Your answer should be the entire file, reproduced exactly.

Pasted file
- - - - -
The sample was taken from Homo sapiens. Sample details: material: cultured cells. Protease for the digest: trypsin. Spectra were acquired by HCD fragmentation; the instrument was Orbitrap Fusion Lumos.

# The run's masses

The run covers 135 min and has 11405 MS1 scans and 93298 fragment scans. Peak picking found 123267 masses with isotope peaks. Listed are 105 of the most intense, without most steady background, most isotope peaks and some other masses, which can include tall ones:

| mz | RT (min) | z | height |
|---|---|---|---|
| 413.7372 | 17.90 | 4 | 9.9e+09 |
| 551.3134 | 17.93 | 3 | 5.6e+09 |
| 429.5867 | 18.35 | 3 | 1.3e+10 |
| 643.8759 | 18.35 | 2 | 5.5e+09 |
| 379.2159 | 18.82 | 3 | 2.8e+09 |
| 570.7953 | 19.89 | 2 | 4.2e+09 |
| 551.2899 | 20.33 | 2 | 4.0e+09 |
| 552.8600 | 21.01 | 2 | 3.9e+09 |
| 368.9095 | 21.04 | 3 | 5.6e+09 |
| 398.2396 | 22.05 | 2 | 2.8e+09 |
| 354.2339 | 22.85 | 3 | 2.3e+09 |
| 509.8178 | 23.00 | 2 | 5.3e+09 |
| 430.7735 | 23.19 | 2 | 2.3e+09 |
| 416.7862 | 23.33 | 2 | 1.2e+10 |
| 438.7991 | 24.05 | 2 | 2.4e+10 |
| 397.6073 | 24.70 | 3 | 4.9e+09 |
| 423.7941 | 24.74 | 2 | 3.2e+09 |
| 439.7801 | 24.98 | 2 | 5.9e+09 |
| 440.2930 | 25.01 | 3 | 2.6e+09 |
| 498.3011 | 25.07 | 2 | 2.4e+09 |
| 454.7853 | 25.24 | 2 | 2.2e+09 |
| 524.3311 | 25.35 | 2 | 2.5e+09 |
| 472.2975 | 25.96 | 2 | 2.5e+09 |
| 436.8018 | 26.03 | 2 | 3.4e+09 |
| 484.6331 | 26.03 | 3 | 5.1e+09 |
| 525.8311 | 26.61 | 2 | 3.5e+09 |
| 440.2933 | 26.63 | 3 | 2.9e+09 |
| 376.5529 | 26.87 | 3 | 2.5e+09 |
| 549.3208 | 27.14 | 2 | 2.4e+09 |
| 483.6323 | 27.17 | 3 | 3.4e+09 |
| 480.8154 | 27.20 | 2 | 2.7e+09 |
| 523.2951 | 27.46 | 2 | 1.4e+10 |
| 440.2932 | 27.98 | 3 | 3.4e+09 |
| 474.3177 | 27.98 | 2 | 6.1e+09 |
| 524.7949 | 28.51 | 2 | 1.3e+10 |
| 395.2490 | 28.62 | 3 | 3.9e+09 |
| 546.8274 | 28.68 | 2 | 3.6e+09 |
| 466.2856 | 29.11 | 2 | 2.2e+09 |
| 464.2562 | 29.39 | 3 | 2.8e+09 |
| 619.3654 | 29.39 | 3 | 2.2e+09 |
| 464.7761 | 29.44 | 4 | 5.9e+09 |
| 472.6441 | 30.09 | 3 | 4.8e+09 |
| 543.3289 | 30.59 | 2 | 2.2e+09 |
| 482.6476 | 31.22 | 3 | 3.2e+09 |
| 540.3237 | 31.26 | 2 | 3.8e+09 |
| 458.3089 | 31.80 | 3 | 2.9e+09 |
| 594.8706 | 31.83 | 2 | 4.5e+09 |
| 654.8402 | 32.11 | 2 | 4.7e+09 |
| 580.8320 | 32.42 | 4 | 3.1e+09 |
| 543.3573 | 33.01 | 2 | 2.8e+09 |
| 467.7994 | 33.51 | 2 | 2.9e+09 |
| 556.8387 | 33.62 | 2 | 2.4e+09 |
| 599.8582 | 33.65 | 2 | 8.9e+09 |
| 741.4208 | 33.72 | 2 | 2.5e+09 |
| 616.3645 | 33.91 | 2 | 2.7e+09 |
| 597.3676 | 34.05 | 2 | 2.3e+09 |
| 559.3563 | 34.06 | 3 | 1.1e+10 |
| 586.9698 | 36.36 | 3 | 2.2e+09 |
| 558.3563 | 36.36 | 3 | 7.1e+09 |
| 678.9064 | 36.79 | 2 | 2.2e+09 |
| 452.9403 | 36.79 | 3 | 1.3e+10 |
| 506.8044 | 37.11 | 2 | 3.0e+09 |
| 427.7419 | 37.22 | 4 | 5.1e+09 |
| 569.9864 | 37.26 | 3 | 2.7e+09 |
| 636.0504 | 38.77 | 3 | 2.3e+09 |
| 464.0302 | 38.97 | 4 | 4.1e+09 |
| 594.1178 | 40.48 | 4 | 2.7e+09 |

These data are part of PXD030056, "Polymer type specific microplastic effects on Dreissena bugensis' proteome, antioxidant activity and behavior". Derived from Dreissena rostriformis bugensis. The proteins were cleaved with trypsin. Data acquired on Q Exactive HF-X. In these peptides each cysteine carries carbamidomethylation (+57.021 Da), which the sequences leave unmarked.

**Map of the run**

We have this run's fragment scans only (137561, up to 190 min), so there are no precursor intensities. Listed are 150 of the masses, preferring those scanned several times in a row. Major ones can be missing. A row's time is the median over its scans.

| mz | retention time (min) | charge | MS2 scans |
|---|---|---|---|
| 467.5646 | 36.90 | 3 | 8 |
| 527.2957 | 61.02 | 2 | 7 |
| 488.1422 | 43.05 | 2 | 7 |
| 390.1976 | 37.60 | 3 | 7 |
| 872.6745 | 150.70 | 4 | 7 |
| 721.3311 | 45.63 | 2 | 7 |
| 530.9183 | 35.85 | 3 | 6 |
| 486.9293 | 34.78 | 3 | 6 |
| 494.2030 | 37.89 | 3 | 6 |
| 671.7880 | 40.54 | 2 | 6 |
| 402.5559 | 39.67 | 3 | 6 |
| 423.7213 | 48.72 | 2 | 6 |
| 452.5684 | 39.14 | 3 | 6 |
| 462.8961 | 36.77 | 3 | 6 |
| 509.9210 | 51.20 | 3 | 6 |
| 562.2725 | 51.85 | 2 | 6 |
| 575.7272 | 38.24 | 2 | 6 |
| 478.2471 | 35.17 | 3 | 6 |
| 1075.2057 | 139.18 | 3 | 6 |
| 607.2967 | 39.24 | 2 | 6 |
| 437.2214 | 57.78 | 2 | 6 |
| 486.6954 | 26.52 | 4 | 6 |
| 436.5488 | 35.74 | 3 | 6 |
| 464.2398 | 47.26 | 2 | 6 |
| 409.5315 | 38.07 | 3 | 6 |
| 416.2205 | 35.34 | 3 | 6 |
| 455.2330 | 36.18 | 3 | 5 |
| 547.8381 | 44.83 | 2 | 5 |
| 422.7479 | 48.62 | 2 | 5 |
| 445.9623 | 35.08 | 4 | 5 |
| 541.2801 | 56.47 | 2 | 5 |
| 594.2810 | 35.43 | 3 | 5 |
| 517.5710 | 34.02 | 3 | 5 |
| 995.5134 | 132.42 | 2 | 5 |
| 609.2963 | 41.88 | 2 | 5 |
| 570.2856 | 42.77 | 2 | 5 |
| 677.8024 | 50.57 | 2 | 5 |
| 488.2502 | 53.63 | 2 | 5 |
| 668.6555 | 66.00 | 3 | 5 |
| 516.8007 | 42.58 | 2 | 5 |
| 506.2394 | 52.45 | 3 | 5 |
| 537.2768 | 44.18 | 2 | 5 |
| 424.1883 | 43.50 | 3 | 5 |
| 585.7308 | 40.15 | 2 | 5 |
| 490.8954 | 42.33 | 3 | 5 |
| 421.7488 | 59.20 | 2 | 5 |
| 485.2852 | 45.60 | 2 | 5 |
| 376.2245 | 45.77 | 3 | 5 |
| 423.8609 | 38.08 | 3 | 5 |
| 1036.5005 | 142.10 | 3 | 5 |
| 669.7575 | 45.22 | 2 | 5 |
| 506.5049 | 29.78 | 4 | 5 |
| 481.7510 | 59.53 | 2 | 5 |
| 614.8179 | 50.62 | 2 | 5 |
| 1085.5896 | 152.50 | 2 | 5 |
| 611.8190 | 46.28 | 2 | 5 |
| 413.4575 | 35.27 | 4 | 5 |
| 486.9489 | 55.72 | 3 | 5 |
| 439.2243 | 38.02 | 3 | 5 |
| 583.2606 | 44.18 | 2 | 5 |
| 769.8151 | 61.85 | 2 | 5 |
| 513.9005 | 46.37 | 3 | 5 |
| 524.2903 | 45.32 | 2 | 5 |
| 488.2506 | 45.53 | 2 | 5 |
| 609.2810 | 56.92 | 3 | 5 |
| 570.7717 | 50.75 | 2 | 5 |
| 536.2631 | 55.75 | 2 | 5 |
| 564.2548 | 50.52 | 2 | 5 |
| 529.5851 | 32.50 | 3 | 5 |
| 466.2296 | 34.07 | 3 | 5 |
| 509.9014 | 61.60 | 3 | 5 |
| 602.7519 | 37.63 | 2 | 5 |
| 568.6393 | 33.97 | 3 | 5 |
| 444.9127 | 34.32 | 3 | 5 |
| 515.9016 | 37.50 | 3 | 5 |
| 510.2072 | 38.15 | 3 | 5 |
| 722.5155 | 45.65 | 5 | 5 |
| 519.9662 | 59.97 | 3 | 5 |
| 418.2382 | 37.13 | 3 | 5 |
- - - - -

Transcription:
The sample was taken from Homo sapiens. Sample details: material: cultured cells. Protease for the digest: trypsin. Spectra were acquired by HCD fragmentation; the instrument was Orbitrap Fusion Lumos.

# The run's masses

The run covers 135 min and has 11405 MS1 scans and 93298 fragment scans. Peak picking found 123267 masses with isotope peaks. Listed are 105 of the most intense, without most steady background, most isotope peaks and some other masses, which can include tall ones:

| mz | RT (min) | z | height |
|---|---|---|---|
| 413.7372 | 17.90 | 4 | 9.9e+09 |
| 551.3134 | 17.93 | 3 | 5.6e+09 |
| 429.5867 | 18.35 | 3 | 1.3e+10 |
| 643.8759 | 18.35 | 2 | 5.5e+09 |
| 379.2159 | 18.82 | 3 | 2.8e+09 |
| 570.7953 | 19.89 | 2 | 4.2e+09 |
| 551.2899 | 20.33 | 2 | 4.0e+09 |
| 552.8600 | 21.01 | 2 | 3.9e+09 |
| 368.9095 | 21.04 | 3 | 5.6e+09 |
| 398.2396 | 22.05 | 2 | 2.8e+09 |
| 354.2339 | 22.85 | 3 | 2.3e+09 |
| 509.8178 | 23.00 | 2 | 5.3e+09 |
| 430.7735 | 23.19 | 2 | 2.3e+09 |
| 416.7862 | 23.33 | 2 | 1.2e+10 |
| 438.7991 | 24.05 | 2 | 2.4e+10 |
| 397.6073 | 24.70 | 3 | 4.9e+09 |
| 423.7941 | 24.74 | 2 | 3.2e+09 |
| 439.7801 | 24.98 | 2 | 5.9e+09 |
| 440.2930 | 25.01 | 3 | 2.6e+09 |
| 498.3011 | 25.07 | 2 | 2.4e+09 |
| 454.7853 | 25.24 | 2 | 2.2e+09 |
| 524.3311 | 25.35 | 2 | 2.5e+09 |
| 472.2975 | 25.96 | 2 | 2.5e+09 |
| 436.8018 | 26.03 | 2 | 3.4e+09 |
| 484.6331 | 26.03 | 3 | 5.1e+09 |
| 525.8311 | 26.61 | 2 | 3.5e+09 |
| 440.2933 | 26.63 | 3 | 2.9e+09 |
| 376.5529 | 26.87 | 3 | 2.5e+09 |
| 549.3208 | 27.14 | 2 | 2.4e+09 |
| 483.6323 | 27.17 | 3 | 3.4e+09 |
| 480.8154 | 27.20 | 2 | 2.7e+09 |
| 523.2951 | 27.46 | 2 | 1.4e+10 |
| 440.2932 | 27.98 | 3 | 3.4e+09 |
| 474.3177 | 27.98 | 2 | 6.1e+09 |
| 524.7949 | 28.51 | 2 | 1.3e+10 |
| 395.2490 | 28.62 | 3 | 3.9e+09 |
| 546.8274 | 28.68 | 2 | 3.6e+09 |
| 466.2856 | 29.11 | 2 | 2.2e+09 |
| 464.2562 | 29.39 | 3 | 2.8e+09 |
| 619.3654 | 29.39 | 3 | 2.2e+09 |
| 464.7761 | 29.44 | 4 | 5.9e+09 |
| 472.6441 | 30.09 | 3 | 4.8e+09 |
| 543.3289 | 30.59 | 2 | 2.2e+09 |
| 482.6476 | 31.22 | 3 | 3.2e+09 |
| 540.3237 | 31.26 | 2 | 3.8e+09 |
| 458.3089 | 31.80 | 3 | 2.9e+09 |
| 594.8706 | 31.83 | 2 | 4.5e+09 |
| 654.8402 | 32.11 | 2 | 4.7e+09 |
| 580.8320 | 32.42 | 4 | 3.1e+09 |
| 543.3573 | 33.01 | 2 | 2.8e+09 |
| 467.7994 | 33.51 | 2 | 2.9e+09 |
| 556.8387 | 33.62 | 2 | 2.4e+09 |
| 599.8582 | 33.65 | 2 | 8.9e+09 |
| 741.4208 | 33.72 | 2 | 2.5e+09 |
| 616.3645 | 33.91 | 2 | 2.7e+09 |
| 597.3676 | 34.05 | 2 | 2.3e+09 |
| 559.3563 | 34.06 | 3 | 1.1e+10 |
| 586.9698 | 36.36 | 3 | 2.2e+09 |
| 558.3563 | 36.36 | 3 | 7.1e+09 |
| 678.9064 | 36.79 | 2 | 2.2e+09 |
| 452.9403 | 36.79 | 3 | 1.3e+10 |
| 506.8044 | 37.11 | 2 | 3.0e+09 |
| 427.7419 | 37.22 | 4 | 5.1e+09 |
| 569.9864 | 37.26 | 3 | 2.7e+09 |
| 636.0504 | 38.77 | 3 | 2.3e+09 |
| 464.0302 | 38.97 | 4 | 4.1e+09 |
| 594.1178 | 40.48 | 4 | 2.7e+09 |

These data are part of PXD030056, "Polymer type specific microplastic effects on Dreissena bugensis' proteome, antioxidant activity and behavior". Derived from Dreissena rostriformis bugensis. The proteins were cleaved with trypsin. Data acquired on Q Exactive HF-X. In these peptides each cysteine carries carbamidomethylation (+57.021 Da), which the sequences leave unmarked.

**Map of the run**

We have this run's fragment scans only (137561, up to 190 min), so there are no precursor intensities. Listed are 150 of the masses, preferring those scanned several times in a row. Major ones can be missing. A row's time is the median over its scans.

| mz | retention time (min) | charge | MS2 scans |
|---|---|---|---|
| 467.5646 | 36.90 | 3 | 8 |
| 527.2957 | 61.02 | 2 | 7 |
| 488.1422 | 43.05 | 2 | 7 |
| 390.1976 | 37.60 | 3 | 7 |
| 872.6745 | 150.70 | 4 | 7 |
| 721.3311 | 45.63 | 2 | 7 |
| 530.9183 | 35.85 | 3 | 6 |
| 486.9293 | 34.78 | 3 | 6 |
| 494.2030 | 37.89 | 3 | 6 |
| 671.7880 | 40.54 | 2 | 6 |
| 402.5559 | 39.67 | 3 | 6 |
| 423.7213 | 48.72 | 2 | 6 |
| 452.5684 | 39.14 | 3 | 6 |
| 462.8961 | 36.77 | 3 | 6 |
| 509.9210 | 51.20 | 3 | 6 |
| 562.2725 | 51.85 | 2 | 6 |
| 575.7272 | 38.24 | 2 | 6 |
| 478.2471 | 35.17 | 3 | 6 |
| 1075.2057 | 139.18 | 3 | 6 |
| 607.2967 | 39.24 | 2 | 6 |
| 437.2214 | 57.78 | 2 | 6 |
| 486.6954 | 26.52 | 4 | 6 |
| 436.5488 | 35.74 | 3 | 6 |
| 464.2398 | 47.26 | 2 | 6 |
| 409.5315 | 38.07 | 3 | 6 |
| 416.2205 | 35.34 | 3 | 6 |
| 455.2330 | 36.18 | 3 | 5 |
| 547.8381 | 44.83 | 2 | 5 |
| 422.7479 | 48.62 | 2 | 5 |
| 445.9623 | 35.08 | 4 | 5 |
| 541.2801 | 56.47 | 2 | 5 |
| 594.2810 | 35.43 | 3 | 5 |
| 517.5710 | 34.02 | 3 | 5 |
| 995.5134 | 132.42 | 2 | 5 |
| 609.2963 | 41.88 | 2 | 5 |
| 570.2856 | 42.77 | 2 | 5 |
| 677.8024 | 50.57 | 2 | 5 |
| 488.2502 | 53.63 | 2 | 5 |
| 668.6555 | 66.00 | 3 | 5 |
| 516.8007 | 42.58 | 2 | 5 |
| 506.2394 | 52.45 | 3 | 5 |
| 537.2768 | 44.18 | 2 | 5 |
| 424.1883 | 43.50 | 3 | 5 |
| 585.7308 | 40.15 | 2 | 5 |
| 490.8954 | 42.33 | 3 | 5 |
| 421.7488 | 59.20 | 2 | 5 |
| 485.2852 | 45.60 | 2 | 5 |
| 376.2245 | 45.77 | 3 | 5 |
| 423.8609 | 38.08 | 3 | 5 |
| 1036.5005 | 142.10 | 3 | 5 |
| 669.7575 | 45.22 | 2 | 5 |
| 506.5049 | 29.78 | 4 | 5 |
| 481.7510 | 59.53 | 2 | 5 |
| 614.8179 | 50.62 | 2 | 5 |
| 1085.5896 | 152.50 | 2 | 5 |
| 611.8190 | 46.28 | 2 | 5 |
| 413.4575 | 35.27 | 4 | 5 |
| 486.9489 | 55.72 | 3 | 5 |
| 439.2243 | 38.02 | 3 | 5 |
| 583.2606 | 44.18 | 2 | 5 |
| 769.8151 | 61.85 | 2 | 5 |
| 513.9005 | 46.37 | 3 | 5 |
| 524.2903 | 45.32 | 2 | 5 |
| 488.2506 | 45.53 | 2 | 5 |
| 609.2810 | 56.92 | 3 | 5 |
| 570.7717 | 50.75 | 2 | 5 |
| 536.2631 | 55.75 | 2 | 5 |
| 564.2548 | 50.52 | 2 | 5 |
| 529.5851 | 32.50 | 3 | 5 |
| 466.2296 | 34.07 | 3 | 5 |
| 509.9014 | 61.60 | 3 | 5 |
| 602.7519 | 37.63 | 2 | 5 |
| 568.6393 | 33.97 | 3 | 5 |
| 444.9127 | 34.32 | 3 | 5 |
| 515.9016 | 37.50 | 3 | 5 |
| 510.2072 | 38.15 | 3 | 5 |
| 722.5155 | 45.65 | 5 | 5 |
| 519.9662 | 59.97 | 3 | 5 |
| 418.2382 | 37.13 | 3 | 5 |